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U.S. Marshals Arresting People Who Have Outstanding Student Loans: OPERATION ANACONDA SQUEEZE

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posted on Mar, 14 2017 @ 08:42 PM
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OPERATION ANACONDA SQUEEZE


The holder of your loan can take other actions to collect as well.” Those “other actions” involve withholding your tax refund or, in some cases, garnishing your wages. And, this week in Texas, they began to involve federal agents in combat gear bursting into debtors’ houses and arresting them.

That’s what happened to Paul Aker. Seven armed U.S. marshals arrived at his door in Houston last Thursday, arrested him on the spot, and took him to jail. He owed all of $1,500, outstanding since 1987. Aker told Fox 26 that without any warning, his 29-year-old debt was forcibly being collected; the marshals took him to federal court and made him sign a payment plan. “It was totally mind-boggling,” Aker told Fox 26.

U.S. Marshals Are Arresting People in Texas Who Have Outstanding Student Loans

Thrown in jail for a $1,500 outstanding student loan? This is insanity!


federal agents in combat gear bursting into debtors’ houses and arresting them. That’s what happened to Paul Aker. Seven armed U.S. marshals arrived at his door in Houston last Thursday, arrested him on the spot, and took him to jail.


Operation Anaconda Squeeze leads to arrests of debtors in Minnesota

U.S. Marshals recently arrested and jailed four people in Minnesota who had defaulted on their student loans.
Source


FACT: Of 7000 cases filed in the Houston area alone, 1,500 are now queued up for ARREST. The vast majority of these, if not ALL OF THESE judgements were obtained against the borrowers IN ABSENTIA.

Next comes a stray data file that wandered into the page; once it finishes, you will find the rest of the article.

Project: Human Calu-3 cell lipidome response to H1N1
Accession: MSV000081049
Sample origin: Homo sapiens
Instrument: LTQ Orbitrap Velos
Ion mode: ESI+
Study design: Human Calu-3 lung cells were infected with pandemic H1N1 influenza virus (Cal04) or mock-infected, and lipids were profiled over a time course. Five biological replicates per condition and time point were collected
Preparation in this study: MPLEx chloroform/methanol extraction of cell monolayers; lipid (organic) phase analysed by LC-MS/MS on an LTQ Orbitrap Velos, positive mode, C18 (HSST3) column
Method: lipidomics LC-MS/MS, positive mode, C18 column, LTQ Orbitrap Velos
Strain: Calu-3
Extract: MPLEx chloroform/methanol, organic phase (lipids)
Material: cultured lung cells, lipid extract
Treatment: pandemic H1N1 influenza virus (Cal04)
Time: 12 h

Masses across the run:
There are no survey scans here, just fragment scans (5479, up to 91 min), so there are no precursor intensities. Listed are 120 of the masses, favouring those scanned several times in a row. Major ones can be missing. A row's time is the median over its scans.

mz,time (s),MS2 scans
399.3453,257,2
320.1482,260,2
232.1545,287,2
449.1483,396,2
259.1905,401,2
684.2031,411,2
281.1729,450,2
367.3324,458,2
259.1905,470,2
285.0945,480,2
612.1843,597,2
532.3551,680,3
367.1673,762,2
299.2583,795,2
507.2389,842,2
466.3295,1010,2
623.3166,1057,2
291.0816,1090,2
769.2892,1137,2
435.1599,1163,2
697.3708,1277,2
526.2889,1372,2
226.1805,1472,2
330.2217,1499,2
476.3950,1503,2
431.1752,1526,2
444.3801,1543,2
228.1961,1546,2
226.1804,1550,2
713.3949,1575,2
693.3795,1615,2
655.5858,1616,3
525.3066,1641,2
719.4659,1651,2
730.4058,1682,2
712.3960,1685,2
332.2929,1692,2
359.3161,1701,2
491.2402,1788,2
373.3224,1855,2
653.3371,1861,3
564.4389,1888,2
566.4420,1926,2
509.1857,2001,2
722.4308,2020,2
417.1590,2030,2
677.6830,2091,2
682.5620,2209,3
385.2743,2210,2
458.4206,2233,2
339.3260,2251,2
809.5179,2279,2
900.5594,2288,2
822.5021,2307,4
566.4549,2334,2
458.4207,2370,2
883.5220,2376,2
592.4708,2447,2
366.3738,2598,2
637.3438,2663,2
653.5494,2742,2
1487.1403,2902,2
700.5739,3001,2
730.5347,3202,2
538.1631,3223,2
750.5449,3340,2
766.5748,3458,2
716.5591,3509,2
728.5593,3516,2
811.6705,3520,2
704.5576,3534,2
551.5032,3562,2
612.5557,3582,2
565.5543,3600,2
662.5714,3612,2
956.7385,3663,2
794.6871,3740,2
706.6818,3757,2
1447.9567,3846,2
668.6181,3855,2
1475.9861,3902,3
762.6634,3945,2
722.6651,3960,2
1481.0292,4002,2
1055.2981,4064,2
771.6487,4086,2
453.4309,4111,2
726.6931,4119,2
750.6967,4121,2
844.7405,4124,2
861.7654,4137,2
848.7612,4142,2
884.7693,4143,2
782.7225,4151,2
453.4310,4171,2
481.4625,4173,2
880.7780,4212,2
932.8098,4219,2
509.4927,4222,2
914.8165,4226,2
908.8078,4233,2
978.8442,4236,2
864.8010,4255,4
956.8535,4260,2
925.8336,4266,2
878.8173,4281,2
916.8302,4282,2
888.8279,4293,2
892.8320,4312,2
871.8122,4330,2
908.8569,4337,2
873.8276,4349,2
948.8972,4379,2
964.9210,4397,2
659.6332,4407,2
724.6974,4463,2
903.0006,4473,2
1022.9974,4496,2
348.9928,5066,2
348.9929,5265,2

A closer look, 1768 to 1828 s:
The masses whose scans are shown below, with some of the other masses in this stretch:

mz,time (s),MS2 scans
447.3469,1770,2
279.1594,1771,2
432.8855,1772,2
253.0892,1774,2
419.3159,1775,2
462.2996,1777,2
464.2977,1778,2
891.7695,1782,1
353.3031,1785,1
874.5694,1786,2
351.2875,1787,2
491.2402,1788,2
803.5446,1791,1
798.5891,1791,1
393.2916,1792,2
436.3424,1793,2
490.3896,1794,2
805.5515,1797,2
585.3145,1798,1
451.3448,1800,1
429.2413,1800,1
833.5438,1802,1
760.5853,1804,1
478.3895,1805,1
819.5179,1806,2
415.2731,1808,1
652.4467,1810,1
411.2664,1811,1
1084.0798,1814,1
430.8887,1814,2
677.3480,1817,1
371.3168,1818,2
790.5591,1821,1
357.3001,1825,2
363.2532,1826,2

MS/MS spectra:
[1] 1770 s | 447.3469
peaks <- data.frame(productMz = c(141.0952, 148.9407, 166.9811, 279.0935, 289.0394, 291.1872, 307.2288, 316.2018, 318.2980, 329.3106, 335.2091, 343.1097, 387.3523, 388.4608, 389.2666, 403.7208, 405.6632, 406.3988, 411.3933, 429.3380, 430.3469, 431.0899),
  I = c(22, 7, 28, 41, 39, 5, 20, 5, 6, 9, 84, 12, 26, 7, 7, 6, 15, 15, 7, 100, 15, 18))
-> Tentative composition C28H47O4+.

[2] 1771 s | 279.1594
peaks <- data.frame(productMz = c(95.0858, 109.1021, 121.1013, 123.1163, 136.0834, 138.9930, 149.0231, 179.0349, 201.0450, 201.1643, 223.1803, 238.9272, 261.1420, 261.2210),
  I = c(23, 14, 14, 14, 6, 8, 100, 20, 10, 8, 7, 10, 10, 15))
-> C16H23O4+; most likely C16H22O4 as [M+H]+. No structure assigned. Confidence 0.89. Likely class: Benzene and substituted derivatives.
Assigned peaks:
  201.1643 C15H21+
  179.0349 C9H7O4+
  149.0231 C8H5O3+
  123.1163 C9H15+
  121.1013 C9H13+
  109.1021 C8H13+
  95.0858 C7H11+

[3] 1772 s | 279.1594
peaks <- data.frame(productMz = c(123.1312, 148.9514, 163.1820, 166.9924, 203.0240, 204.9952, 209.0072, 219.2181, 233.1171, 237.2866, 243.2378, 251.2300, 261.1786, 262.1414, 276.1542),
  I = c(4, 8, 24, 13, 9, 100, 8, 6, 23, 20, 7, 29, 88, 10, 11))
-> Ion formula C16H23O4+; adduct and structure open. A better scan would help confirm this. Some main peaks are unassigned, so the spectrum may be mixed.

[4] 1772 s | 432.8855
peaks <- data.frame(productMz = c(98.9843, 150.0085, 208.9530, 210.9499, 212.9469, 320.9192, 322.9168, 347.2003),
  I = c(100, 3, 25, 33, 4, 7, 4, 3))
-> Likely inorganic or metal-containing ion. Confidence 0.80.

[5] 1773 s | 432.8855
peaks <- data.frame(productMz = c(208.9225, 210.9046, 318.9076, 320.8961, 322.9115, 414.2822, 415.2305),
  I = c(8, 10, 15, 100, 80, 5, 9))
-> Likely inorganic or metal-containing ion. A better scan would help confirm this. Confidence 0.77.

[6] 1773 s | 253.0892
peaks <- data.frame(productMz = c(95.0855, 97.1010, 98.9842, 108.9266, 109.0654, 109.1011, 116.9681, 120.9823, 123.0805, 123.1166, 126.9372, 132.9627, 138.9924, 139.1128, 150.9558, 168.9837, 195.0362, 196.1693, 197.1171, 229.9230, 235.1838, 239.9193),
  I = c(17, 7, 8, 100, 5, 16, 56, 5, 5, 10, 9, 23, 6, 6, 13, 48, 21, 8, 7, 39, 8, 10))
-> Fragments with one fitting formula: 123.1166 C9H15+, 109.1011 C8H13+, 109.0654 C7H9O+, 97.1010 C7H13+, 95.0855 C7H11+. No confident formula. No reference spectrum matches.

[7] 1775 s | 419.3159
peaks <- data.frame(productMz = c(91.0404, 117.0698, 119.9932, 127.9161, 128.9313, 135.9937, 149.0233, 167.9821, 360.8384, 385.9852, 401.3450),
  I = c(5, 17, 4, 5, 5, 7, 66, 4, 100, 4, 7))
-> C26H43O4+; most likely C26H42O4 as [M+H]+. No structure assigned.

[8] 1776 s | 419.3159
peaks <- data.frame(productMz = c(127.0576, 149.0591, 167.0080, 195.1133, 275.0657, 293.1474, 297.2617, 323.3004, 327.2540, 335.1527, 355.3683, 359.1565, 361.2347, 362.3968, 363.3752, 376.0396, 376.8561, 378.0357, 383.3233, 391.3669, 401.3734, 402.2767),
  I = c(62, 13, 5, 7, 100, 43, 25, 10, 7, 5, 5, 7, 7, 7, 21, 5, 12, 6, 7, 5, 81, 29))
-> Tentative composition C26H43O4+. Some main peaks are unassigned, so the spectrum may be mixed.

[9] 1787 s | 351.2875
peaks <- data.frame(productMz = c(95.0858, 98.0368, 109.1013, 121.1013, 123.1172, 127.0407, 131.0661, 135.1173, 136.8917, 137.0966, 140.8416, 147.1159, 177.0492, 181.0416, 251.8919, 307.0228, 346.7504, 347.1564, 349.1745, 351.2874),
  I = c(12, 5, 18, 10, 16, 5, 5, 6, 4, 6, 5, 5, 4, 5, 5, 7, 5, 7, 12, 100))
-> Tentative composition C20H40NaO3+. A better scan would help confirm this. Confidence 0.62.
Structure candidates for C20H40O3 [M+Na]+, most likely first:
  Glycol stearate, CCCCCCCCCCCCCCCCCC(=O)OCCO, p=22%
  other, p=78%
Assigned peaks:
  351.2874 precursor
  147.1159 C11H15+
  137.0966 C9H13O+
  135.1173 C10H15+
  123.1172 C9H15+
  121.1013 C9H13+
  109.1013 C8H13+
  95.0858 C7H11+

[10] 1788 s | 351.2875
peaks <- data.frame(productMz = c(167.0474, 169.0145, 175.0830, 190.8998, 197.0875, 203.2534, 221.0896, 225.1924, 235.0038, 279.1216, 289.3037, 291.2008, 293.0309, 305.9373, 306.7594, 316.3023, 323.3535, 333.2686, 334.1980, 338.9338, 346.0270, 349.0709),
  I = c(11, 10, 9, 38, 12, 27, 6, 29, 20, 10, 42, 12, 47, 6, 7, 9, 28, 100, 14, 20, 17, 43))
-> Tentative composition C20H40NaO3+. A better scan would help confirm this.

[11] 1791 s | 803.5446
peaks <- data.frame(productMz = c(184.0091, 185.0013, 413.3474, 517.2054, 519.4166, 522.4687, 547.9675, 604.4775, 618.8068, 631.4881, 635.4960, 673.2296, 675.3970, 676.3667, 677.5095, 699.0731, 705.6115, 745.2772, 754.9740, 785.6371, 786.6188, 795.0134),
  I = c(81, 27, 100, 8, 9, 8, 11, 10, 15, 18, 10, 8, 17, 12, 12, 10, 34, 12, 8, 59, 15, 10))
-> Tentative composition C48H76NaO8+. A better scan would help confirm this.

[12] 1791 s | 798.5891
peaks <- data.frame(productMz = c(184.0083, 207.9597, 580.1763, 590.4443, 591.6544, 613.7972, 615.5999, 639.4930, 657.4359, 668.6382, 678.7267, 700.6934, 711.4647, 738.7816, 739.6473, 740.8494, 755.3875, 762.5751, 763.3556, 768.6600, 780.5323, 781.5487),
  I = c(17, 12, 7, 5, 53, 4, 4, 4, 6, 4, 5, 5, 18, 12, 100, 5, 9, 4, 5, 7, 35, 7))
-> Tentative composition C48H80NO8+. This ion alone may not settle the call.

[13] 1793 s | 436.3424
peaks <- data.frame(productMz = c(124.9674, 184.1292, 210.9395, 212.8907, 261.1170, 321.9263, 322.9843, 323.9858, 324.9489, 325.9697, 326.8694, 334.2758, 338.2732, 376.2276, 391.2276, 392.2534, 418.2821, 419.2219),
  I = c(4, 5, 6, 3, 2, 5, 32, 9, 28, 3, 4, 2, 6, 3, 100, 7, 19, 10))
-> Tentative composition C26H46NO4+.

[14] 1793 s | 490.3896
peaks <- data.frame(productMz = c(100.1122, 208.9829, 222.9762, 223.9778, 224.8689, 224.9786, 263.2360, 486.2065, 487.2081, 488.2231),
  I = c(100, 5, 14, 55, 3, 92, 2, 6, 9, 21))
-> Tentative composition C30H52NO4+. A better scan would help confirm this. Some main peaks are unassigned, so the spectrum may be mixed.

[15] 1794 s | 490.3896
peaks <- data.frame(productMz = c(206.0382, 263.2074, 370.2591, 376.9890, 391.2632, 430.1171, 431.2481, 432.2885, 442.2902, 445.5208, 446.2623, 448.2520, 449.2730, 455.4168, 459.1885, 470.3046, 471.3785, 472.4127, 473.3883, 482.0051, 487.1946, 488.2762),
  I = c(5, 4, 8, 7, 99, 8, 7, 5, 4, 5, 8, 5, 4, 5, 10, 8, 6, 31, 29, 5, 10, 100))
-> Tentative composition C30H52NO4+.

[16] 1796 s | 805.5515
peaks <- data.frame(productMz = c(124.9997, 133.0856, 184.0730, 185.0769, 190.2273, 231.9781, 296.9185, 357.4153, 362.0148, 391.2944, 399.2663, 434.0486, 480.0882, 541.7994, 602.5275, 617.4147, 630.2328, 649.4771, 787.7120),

Source

edit on 14-3-2017 by Julie Washington because: (no reason given)

edit on 14-3-2017 by Julie Washington because: (no reason given)

edit on 14-3-2017 by Julie Washington because: (no reason given)




posted on Mar, 14 2017 @ 09:02 PM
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I get it, pay your student loan. But arresting people over it? Thats beyond dumb.



posted on Mar, 14 2017 @ 09:03 PM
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a reply to: Julie Washington

Its probably a covert DynCorp operation . George Webb has a sheet on their links to FBI counter intelligence branch and law enforcement groups across the US .



posted on Mar, 14 2017 @ 09:04 PM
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a reply to: Julie Washington

A debtors' prison is a prison for people who are unable to pay debt. Through the mid 19th century, debtors' prisons (usually similar in form to locked workhouses) were a common way to deal with unpaid debt in Western Europe.


+5 more 
posted on Mar, 14 2017 @ 09:12 PM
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a reply to: seasonal

They are also illegal.

That's why our blood sucking legal system throws you in jail for "contempt of court" instead of just calling it what it is, debtors prison.



posted on Mar, 14 2017 @ 09:14 PM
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originally posted by: Julie Washington
The holder of your loan can take other actions to collect as well.” Those “other actions” involve withholding your tax refund or, in some cases, garnishing your wages. And, this week in Texas, they began to involve federal agents in combat gear bursting into debtors’ houses and arresting them.
That’s what happened to Paul Aker. Seven armed U.S. marshals arrived at his door in Houston last Thursday, arrested him on the spot, and took him to jail. He owed all of $1,500, outstanding since 1987. Aker told Fox 26 that without any warning, his 29-year-old debt was forcibly being collected; the marshals took him to federal court and made him sign a payment plan. “It was totally mind-boggling,” Aker told Fox 26.


I guess then, that having a name like Paul Aker, doesn't have the same ring as Trump for debtors as yet.



posted on Mar, 14 2017 @ 09:16 PM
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Wait...

This all happened 14 years ago?

Uhhhh.



posted on Mar, 14 2017 @ 09:18 PM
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a reply to: Julie Washington